I work on the eighteenth century black Atlantic, including histories of slavery and abolition. I am particularly interested in the contribution of black writers, academics, entrepreneurs and celebrities to eighteenth-century life, both in Britain and across the Anglophone Atlantic. I also work on the intersections between the categories of race and class in the eighteenth-century Atlantic world, with a particular emphasis on how working-class racism emerged in Britain and North America.
Race and class in the eighteenth-century Atlantic world
Slavery, the slave trade and abolition
Kate Donington, Ryan Hanley and Jessica Moody (eds.), Britain’s History and Memory of Transatlantic Slavery: Local Nuances of a ‘National Sin’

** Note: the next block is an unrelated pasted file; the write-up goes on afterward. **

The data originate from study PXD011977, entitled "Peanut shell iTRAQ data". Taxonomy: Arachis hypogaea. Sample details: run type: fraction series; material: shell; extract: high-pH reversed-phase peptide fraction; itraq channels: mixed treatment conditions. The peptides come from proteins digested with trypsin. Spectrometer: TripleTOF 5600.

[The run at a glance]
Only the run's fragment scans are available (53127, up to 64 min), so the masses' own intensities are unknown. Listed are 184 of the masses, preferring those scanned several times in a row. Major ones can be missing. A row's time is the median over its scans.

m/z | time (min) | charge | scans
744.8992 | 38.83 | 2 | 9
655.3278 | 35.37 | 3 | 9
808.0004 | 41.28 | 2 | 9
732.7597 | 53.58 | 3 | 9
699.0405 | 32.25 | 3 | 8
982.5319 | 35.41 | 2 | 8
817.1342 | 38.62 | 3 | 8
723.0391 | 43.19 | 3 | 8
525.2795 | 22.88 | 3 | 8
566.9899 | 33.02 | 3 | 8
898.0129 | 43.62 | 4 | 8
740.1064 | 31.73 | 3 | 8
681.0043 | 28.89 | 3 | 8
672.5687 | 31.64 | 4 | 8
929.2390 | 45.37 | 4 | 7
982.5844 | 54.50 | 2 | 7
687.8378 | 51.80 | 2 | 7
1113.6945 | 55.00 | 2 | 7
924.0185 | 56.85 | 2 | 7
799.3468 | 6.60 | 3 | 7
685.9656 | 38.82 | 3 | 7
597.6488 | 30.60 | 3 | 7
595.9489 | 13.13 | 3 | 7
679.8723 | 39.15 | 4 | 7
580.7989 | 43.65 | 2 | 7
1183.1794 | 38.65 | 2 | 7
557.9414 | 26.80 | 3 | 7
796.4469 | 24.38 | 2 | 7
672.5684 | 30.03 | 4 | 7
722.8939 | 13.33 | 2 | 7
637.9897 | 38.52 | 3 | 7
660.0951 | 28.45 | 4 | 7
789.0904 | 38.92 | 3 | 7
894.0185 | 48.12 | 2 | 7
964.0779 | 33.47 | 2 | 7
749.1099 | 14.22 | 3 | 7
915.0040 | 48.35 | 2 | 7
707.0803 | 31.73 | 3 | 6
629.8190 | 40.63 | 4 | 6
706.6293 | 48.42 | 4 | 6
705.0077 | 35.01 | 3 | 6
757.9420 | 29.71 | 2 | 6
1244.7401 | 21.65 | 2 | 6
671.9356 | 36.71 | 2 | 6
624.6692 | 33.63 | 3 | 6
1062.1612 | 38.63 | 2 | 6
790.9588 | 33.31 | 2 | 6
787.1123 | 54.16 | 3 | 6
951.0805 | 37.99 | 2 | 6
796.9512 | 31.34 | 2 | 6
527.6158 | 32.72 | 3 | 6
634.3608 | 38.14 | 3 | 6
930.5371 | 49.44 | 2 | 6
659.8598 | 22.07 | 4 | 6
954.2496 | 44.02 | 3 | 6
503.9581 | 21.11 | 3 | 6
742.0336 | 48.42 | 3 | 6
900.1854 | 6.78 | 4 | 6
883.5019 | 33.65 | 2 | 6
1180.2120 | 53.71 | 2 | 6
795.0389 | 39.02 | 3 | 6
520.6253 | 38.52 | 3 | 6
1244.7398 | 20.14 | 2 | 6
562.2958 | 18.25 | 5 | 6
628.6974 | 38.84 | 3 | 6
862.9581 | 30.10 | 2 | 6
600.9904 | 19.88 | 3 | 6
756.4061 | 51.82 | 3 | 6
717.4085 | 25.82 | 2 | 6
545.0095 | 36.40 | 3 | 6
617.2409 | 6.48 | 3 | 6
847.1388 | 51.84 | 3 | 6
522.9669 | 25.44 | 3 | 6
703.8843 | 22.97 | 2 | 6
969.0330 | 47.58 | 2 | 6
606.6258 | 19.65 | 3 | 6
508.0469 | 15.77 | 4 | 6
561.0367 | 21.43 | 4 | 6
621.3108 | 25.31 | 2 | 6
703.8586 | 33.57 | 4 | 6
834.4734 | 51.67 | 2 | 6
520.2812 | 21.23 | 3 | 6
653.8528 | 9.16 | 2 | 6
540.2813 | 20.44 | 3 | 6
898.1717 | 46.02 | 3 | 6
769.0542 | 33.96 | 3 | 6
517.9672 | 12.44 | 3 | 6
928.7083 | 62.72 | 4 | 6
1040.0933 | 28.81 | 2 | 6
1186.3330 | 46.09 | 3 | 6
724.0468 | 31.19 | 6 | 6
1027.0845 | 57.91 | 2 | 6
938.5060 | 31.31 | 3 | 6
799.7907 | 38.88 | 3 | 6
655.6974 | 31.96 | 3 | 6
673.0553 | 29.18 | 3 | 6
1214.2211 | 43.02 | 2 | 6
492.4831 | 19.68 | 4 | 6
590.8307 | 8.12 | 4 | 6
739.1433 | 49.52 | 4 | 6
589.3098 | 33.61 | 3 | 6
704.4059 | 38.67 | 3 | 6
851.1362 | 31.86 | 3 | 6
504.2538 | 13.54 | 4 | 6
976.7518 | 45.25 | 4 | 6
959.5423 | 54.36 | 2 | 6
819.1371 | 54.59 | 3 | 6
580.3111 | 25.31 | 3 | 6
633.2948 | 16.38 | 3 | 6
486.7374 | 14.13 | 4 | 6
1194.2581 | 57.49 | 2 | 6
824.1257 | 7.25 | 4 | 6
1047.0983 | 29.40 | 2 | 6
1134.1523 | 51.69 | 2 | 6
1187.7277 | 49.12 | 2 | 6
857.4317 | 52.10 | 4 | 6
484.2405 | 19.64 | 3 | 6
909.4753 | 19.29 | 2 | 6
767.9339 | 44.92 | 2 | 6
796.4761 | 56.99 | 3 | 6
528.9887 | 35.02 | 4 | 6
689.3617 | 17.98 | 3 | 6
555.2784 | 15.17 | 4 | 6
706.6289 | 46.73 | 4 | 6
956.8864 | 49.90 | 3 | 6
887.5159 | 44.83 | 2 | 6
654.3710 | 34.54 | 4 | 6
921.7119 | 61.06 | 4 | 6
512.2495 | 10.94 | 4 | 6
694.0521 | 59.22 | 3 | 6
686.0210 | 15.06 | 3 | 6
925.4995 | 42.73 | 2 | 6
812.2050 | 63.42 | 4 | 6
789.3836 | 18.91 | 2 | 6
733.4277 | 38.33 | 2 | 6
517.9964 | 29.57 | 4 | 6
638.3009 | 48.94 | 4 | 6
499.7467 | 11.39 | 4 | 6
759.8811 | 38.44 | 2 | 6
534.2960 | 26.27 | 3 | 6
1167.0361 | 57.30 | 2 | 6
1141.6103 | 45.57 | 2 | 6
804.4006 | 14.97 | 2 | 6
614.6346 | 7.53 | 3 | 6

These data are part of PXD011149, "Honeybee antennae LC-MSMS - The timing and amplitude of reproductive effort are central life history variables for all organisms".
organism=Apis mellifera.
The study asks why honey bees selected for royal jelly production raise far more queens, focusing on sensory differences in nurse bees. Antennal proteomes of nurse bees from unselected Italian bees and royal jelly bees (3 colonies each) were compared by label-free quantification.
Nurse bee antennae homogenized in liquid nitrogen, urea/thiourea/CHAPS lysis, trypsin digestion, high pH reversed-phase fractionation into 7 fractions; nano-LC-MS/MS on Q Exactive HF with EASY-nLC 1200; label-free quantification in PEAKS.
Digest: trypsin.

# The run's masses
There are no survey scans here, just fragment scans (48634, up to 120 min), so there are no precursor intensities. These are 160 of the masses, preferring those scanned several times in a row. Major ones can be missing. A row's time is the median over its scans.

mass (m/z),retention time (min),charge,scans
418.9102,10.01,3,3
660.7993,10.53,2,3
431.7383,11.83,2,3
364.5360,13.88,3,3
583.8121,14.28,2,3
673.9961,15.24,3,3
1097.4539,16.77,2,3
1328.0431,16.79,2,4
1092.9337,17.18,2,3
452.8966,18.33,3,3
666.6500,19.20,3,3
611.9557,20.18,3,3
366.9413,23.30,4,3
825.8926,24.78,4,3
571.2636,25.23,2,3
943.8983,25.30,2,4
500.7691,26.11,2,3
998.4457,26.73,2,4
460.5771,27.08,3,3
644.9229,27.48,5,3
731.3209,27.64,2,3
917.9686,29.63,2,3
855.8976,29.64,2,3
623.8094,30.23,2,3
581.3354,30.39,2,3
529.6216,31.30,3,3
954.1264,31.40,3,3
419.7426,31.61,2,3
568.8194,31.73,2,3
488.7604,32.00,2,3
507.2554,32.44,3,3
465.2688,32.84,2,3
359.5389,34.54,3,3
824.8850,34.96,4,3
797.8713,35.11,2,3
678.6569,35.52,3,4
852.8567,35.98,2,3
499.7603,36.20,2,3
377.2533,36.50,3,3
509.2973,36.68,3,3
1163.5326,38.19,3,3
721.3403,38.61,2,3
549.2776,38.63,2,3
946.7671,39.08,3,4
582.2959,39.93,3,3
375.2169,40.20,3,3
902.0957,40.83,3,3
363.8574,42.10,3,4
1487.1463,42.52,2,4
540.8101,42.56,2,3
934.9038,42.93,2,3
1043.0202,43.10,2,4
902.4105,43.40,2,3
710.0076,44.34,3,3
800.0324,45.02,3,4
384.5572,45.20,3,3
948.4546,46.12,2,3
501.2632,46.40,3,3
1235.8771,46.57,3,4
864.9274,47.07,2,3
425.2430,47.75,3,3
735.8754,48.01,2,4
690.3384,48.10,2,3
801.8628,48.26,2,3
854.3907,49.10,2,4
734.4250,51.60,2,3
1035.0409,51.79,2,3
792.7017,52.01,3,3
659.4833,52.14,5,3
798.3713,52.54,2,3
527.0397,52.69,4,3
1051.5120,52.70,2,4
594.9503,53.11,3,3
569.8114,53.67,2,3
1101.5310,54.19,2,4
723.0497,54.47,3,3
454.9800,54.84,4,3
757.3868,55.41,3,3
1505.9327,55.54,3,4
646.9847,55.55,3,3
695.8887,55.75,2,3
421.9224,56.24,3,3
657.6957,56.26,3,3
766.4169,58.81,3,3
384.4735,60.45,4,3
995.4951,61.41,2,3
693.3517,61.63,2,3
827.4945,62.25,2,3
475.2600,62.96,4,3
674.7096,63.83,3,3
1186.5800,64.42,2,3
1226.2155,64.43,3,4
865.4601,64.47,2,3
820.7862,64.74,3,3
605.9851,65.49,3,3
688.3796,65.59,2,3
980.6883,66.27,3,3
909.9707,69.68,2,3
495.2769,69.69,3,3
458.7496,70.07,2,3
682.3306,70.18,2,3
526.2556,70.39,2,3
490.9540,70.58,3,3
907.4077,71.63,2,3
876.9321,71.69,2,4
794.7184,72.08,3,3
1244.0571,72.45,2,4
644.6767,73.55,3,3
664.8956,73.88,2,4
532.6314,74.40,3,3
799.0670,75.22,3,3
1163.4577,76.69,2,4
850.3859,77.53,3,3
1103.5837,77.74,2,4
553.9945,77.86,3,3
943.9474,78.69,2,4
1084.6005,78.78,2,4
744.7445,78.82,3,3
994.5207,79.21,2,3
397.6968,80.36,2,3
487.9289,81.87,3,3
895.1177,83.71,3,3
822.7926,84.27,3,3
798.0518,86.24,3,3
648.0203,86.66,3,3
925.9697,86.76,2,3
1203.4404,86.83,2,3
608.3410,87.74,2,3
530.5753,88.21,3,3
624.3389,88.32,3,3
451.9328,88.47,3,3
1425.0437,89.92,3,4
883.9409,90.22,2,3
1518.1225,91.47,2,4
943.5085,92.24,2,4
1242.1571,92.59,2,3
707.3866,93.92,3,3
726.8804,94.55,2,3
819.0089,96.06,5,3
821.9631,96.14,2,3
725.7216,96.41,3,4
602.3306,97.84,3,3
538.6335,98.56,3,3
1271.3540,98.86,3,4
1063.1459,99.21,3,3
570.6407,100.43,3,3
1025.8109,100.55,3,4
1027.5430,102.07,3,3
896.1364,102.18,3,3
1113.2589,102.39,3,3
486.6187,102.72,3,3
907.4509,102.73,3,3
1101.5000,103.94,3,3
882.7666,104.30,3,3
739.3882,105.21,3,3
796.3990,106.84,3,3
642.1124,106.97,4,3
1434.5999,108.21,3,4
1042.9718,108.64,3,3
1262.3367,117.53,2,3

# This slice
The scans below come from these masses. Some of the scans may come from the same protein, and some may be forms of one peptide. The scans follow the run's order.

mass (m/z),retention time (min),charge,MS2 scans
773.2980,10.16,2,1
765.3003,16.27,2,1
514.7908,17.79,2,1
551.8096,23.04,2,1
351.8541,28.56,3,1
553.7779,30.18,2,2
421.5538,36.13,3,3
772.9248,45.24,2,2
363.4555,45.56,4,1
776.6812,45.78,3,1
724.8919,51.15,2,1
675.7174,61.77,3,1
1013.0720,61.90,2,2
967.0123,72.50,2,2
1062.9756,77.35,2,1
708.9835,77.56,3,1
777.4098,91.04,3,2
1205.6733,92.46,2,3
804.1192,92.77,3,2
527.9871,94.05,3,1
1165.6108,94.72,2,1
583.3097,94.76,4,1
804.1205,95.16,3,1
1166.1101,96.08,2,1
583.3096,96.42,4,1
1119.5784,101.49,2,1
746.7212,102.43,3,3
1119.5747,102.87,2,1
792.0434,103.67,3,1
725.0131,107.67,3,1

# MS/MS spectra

Transatlantic slavery, just like the abolition movements, affected every space and community in Britain, from Cornwall to the Clyde, from dockyard alehouses to country estates. Today, its financial, architectural and societal legacies remain, scattered across the country in museums and memorials, philanthropic institutions and civic buildings, empty spaces and unmarked graves. Just as they did in the eighteenth and nineteenth centuries, British people continue to make sense of this 'national sin' by looking close to home, drawing on local histories and myths to negotiate their relationship to the distant horrors of the 'Middle Passage', and the Caribbean plantation. For the first time, this collection brings together localised case studies of Britain's history and memory of its involvement in the transatlantic slave trade, and slavery. These essays, ranging in focus from eighteenth-century Liverpool to twenty-first-century rural Cambridgeshire, from racist ideologues to Methodist preachers, examine how transatlantic slavery impacted on, and continues to impact, people and places across Britain